THE VESSELS

A Science Fiction Short Story

© Copyright 2012 All rights reserved

D T YARBROUGH

THE VESSELS

C

ome before me my friends and listen carefully. My life is nearing its end and

my story must be told,” said Monokon, his features showing the ravages of age. “I'm depending on you to complete my work. Your very existence may depend on it.” “Have you learned how to read their language?” asked Symon. “Can you teach us?” “It took most of my life to learn it,” said Monokon. “There's no time to teach you. Besides, we must destroy them.” “But we created them,” said Symon. “We designed them to protect us from the Bright Death. They have served us well for eons.” “We gave them too much power,” said Monokon. “The artificial intelligence has become too sophisticated. They've become more interested in their own survival, even at the cost of ours.” Everyone knew the story. Eons ago their ancestors had learned to manipulate their environment. In order to protect themselves and their descendants from the Bright Death, they had created protective vessels. Created from the very DNA that made up all life on the planet, they designed vessels within which they could live and flourish. As it became more and more dangerous to leave the vessels, even for short periods, the vessels were again modified, giving them the ability to self replicate and better mobility to gather materials that could be processed into food for their inhabitants and to gather materials necessary for self replication. A rudimentary artificial intelligence served well for these early vessels, but as groups became isolated from each other, each in their own vessel, cooperation turned to competition and the arms race soon began. The Titan Mark V was the latest in a long line of vessels. Capable of self awareness, it was far superior to previous vessels. It even created it own vessels to aid in locomotion and created weapons to assist in self preservation. “We can't just destroy them,” said Symon. “How will we survive without them?” “They're going to destroy the entire world,” said Monokon. “They're starting to manipulate their own DNA. They've been trying to destroy us for decades. We can't let them become more powerful.” “Destroy us?” asked Symon. “How is that possible? We've always been able to adapt to any dangers we face.” “Most of those dangers have been inflicted upon us by the Mark V,” said Monokon. “They see others like us as a danger to them. Their attempt to destroy our enemies are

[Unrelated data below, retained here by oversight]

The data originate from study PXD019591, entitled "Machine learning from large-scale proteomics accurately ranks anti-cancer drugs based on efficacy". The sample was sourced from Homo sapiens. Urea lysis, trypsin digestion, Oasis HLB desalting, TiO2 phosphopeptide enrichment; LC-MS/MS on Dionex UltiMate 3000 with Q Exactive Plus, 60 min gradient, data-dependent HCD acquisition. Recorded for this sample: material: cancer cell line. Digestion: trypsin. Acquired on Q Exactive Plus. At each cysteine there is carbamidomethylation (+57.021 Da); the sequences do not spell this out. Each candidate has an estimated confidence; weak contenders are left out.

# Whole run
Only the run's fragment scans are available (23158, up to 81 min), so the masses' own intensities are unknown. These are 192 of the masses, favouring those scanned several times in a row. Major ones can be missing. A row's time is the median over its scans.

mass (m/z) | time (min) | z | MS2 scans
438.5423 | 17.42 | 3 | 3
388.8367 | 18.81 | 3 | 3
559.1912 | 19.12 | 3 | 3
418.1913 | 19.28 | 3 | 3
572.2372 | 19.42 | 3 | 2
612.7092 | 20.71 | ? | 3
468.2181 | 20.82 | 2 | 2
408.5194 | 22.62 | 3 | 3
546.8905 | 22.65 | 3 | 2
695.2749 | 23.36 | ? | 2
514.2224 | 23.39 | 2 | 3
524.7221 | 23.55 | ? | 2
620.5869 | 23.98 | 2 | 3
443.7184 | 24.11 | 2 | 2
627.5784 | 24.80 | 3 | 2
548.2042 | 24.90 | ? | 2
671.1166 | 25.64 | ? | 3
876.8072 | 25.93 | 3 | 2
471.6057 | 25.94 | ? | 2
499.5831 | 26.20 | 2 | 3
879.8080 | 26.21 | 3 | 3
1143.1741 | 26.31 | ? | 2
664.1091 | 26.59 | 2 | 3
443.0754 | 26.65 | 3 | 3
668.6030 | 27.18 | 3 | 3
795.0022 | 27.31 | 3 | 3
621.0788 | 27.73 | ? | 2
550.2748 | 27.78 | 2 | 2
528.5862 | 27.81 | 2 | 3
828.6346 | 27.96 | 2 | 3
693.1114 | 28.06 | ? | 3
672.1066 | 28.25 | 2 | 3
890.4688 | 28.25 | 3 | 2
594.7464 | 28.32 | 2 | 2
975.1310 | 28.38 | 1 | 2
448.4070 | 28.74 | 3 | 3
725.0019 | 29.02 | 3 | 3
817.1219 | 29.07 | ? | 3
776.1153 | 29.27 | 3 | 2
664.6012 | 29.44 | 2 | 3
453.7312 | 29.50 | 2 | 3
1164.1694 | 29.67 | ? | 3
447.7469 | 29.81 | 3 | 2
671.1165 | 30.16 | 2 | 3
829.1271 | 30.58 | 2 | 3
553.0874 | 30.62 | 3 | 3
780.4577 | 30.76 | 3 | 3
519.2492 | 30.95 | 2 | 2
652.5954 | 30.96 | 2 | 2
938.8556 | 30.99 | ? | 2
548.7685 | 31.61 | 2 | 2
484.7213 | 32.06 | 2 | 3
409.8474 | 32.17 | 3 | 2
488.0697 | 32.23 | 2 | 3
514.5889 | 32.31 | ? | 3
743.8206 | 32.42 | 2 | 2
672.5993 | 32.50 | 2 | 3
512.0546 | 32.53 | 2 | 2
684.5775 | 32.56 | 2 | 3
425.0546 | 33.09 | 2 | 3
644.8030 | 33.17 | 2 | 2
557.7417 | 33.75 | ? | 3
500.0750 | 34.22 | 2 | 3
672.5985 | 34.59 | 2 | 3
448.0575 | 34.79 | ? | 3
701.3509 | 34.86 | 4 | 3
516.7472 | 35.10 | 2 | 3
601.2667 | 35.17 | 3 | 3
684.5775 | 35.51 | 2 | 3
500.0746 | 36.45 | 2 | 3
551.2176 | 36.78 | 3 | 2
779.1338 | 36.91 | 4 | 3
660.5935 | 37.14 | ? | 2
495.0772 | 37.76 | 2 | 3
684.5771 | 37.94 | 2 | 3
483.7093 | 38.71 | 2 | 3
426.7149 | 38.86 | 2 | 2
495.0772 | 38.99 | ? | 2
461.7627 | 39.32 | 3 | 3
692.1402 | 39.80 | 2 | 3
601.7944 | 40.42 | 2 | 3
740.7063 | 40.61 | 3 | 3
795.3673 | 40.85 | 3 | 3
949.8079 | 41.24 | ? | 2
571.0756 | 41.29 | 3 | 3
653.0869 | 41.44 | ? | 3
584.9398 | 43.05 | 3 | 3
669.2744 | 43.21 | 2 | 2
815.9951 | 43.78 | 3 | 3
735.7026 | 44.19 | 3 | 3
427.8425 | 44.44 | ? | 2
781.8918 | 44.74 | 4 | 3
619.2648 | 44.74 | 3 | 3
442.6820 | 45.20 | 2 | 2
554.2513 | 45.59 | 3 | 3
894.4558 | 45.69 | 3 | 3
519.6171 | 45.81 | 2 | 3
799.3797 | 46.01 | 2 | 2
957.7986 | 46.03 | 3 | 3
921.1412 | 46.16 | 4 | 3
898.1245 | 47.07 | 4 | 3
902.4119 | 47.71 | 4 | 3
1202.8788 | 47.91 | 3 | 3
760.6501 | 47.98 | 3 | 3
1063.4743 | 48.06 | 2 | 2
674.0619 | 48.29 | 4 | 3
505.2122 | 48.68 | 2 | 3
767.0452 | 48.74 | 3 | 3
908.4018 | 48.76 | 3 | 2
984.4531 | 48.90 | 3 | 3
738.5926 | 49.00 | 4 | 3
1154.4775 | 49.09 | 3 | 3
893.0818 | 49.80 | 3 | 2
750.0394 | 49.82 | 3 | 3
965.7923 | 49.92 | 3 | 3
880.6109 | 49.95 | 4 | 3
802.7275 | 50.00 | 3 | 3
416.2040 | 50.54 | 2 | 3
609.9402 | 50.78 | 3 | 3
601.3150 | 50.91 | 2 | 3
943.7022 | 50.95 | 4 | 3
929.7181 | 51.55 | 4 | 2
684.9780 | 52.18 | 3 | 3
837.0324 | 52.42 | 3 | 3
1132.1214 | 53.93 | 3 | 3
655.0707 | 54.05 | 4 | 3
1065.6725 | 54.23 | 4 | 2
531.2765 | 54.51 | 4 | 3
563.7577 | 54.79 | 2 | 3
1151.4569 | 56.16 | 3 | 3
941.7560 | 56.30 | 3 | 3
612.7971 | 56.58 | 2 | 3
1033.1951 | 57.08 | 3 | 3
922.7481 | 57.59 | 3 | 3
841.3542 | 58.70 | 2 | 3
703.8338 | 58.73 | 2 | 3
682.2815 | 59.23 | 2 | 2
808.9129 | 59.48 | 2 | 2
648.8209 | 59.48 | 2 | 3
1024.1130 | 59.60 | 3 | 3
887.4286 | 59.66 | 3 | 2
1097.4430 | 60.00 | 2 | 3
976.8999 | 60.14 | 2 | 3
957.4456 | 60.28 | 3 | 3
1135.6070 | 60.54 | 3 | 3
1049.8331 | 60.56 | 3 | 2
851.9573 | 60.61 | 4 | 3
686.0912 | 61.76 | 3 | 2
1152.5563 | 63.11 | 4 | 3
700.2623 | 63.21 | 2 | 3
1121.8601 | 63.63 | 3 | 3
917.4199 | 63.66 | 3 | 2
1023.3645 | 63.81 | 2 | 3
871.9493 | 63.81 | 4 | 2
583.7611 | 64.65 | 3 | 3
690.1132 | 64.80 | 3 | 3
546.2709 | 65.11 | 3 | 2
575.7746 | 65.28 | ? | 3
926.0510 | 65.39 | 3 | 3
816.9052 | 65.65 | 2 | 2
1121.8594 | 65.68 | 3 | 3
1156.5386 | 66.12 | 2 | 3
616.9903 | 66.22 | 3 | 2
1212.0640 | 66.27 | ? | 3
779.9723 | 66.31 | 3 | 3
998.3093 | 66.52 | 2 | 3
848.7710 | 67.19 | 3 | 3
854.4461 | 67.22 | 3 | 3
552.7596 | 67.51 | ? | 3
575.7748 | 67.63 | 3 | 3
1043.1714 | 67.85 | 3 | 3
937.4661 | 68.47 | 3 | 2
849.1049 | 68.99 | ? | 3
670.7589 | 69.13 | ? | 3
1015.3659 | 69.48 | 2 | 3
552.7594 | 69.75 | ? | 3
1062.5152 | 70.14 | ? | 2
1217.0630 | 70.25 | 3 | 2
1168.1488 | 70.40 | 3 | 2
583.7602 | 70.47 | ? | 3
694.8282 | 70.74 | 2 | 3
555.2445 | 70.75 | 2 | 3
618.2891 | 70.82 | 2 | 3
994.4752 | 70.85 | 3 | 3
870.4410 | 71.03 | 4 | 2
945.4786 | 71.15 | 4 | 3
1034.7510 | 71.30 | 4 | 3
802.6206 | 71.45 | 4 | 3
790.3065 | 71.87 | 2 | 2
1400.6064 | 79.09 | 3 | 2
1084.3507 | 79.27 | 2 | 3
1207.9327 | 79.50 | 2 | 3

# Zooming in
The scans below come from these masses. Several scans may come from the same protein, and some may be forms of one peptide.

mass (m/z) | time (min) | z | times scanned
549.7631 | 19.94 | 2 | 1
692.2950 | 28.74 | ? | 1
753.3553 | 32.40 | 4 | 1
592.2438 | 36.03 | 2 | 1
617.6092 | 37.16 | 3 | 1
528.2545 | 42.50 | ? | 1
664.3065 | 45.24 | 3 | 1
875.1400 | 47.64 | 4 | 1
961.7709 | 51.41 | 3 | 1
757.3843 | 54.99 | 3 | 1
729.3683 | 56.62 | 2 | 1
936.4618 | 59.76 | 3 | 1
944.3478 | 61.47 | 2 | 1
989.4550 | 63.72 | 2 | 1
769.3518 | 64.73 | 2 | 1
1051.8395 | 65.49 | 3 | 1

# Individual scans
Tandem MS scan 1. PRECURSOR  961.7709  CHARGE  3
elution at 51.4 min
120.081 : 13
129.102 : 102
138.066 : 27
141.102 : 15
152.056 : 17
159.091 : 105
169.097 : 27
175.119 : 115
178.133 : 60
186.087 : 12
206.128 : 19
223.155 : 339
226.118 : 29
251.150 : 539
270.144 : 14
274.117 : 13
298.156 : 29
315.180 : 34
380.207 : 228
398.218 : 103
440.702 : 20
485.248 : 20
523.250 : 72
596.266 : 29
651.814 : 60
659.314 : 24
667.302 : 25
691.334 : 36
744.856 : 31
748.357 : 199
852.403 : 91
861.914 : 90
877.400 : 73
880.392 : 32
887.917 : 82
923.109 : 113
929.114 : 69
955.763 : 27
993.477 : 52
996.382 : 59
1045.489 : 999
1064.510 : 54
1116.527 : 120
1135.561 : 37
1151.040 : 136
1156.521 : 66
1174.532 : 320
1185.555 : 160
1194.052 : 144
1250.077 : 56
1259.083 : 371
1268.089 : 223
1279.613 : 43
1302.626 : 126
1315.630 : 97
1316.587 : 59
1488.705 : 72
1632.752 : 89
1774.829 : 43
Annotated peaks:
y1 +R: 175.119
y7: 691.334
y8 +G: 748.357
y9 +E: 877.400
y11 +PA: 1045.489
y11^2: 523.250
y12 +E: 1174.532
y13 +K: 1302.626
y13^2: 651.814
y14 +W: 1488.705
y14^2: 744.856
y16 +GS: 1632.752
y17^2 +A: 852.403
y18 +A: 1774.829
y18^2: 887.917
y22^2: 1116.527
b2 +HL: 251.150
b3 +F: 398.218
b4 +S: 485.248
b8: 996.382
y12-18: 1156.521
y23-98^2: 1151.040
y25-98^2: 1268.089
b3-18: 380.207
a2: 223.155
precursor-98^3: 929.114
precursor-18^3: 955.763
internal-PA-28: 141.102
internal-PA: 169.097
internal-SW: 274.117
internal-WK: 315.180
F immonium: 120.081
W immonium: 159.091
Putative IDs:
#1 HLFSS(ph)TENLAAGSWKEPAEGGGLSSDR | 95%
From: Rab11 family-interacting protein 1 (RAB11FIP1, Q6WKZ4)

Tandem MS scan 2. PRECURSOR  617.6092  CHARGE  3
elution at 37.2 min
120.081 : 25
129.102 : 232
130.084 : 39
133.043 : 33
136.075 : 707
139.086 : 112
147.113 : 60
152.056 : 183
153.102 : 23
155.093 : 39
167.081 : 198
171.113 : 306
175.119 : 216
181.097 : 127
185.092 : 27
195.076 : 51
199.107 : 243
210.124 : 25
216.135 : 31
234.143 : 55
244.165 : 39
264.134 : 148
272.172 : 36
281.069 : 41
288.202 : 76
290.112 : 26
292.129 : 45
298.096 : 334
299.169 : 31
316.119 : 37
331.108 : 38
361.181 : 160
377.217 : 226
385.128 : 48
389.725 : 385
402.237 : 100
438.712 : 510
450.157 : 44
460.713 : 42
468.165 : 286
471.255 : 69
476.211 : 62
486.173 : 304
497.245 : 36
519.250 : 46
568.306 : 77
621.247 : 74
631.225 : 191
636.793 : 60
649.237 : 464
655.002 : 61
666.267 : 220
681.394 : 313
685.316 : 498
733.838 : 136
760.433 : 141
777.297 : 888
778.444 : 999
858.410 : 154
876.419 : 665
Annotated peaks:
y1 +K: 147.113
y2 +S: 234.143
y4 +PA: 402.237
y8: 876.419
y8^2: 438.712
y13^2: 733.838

putting us in danger. We can fight off those puny attacks, though many will be sacrificed, but their manipulation of DNA has the potential to destroy us all.” “We can destroy their short term memories,” said Symon. “Then we can all survive, but they will lose their ability to develop new technologies.” “That might just work,” said Monokon. “They would still have their survival instinct and ability to protect and serve us. We should test it on the older ones first.” “What do the vessels call themselves?” asked Symon. “Do they revere us as their creators?” “They call themselves Human Beings,” said Monokon. “They call us germs and consider us parasites.” “Seems we gave them artificial arrogance instead of intelligence,” said Symon. “And now we have to take some of it back.” “Our discussion is over,” said Monokon. “If you'll excuse me, I've got to split.” Symon watched as his old friend transformed into two identical copies of himself. It was a shame that they didn't share his memories. At any rate, his work would continue.

Sign up to vote on this title
UsefulNot useful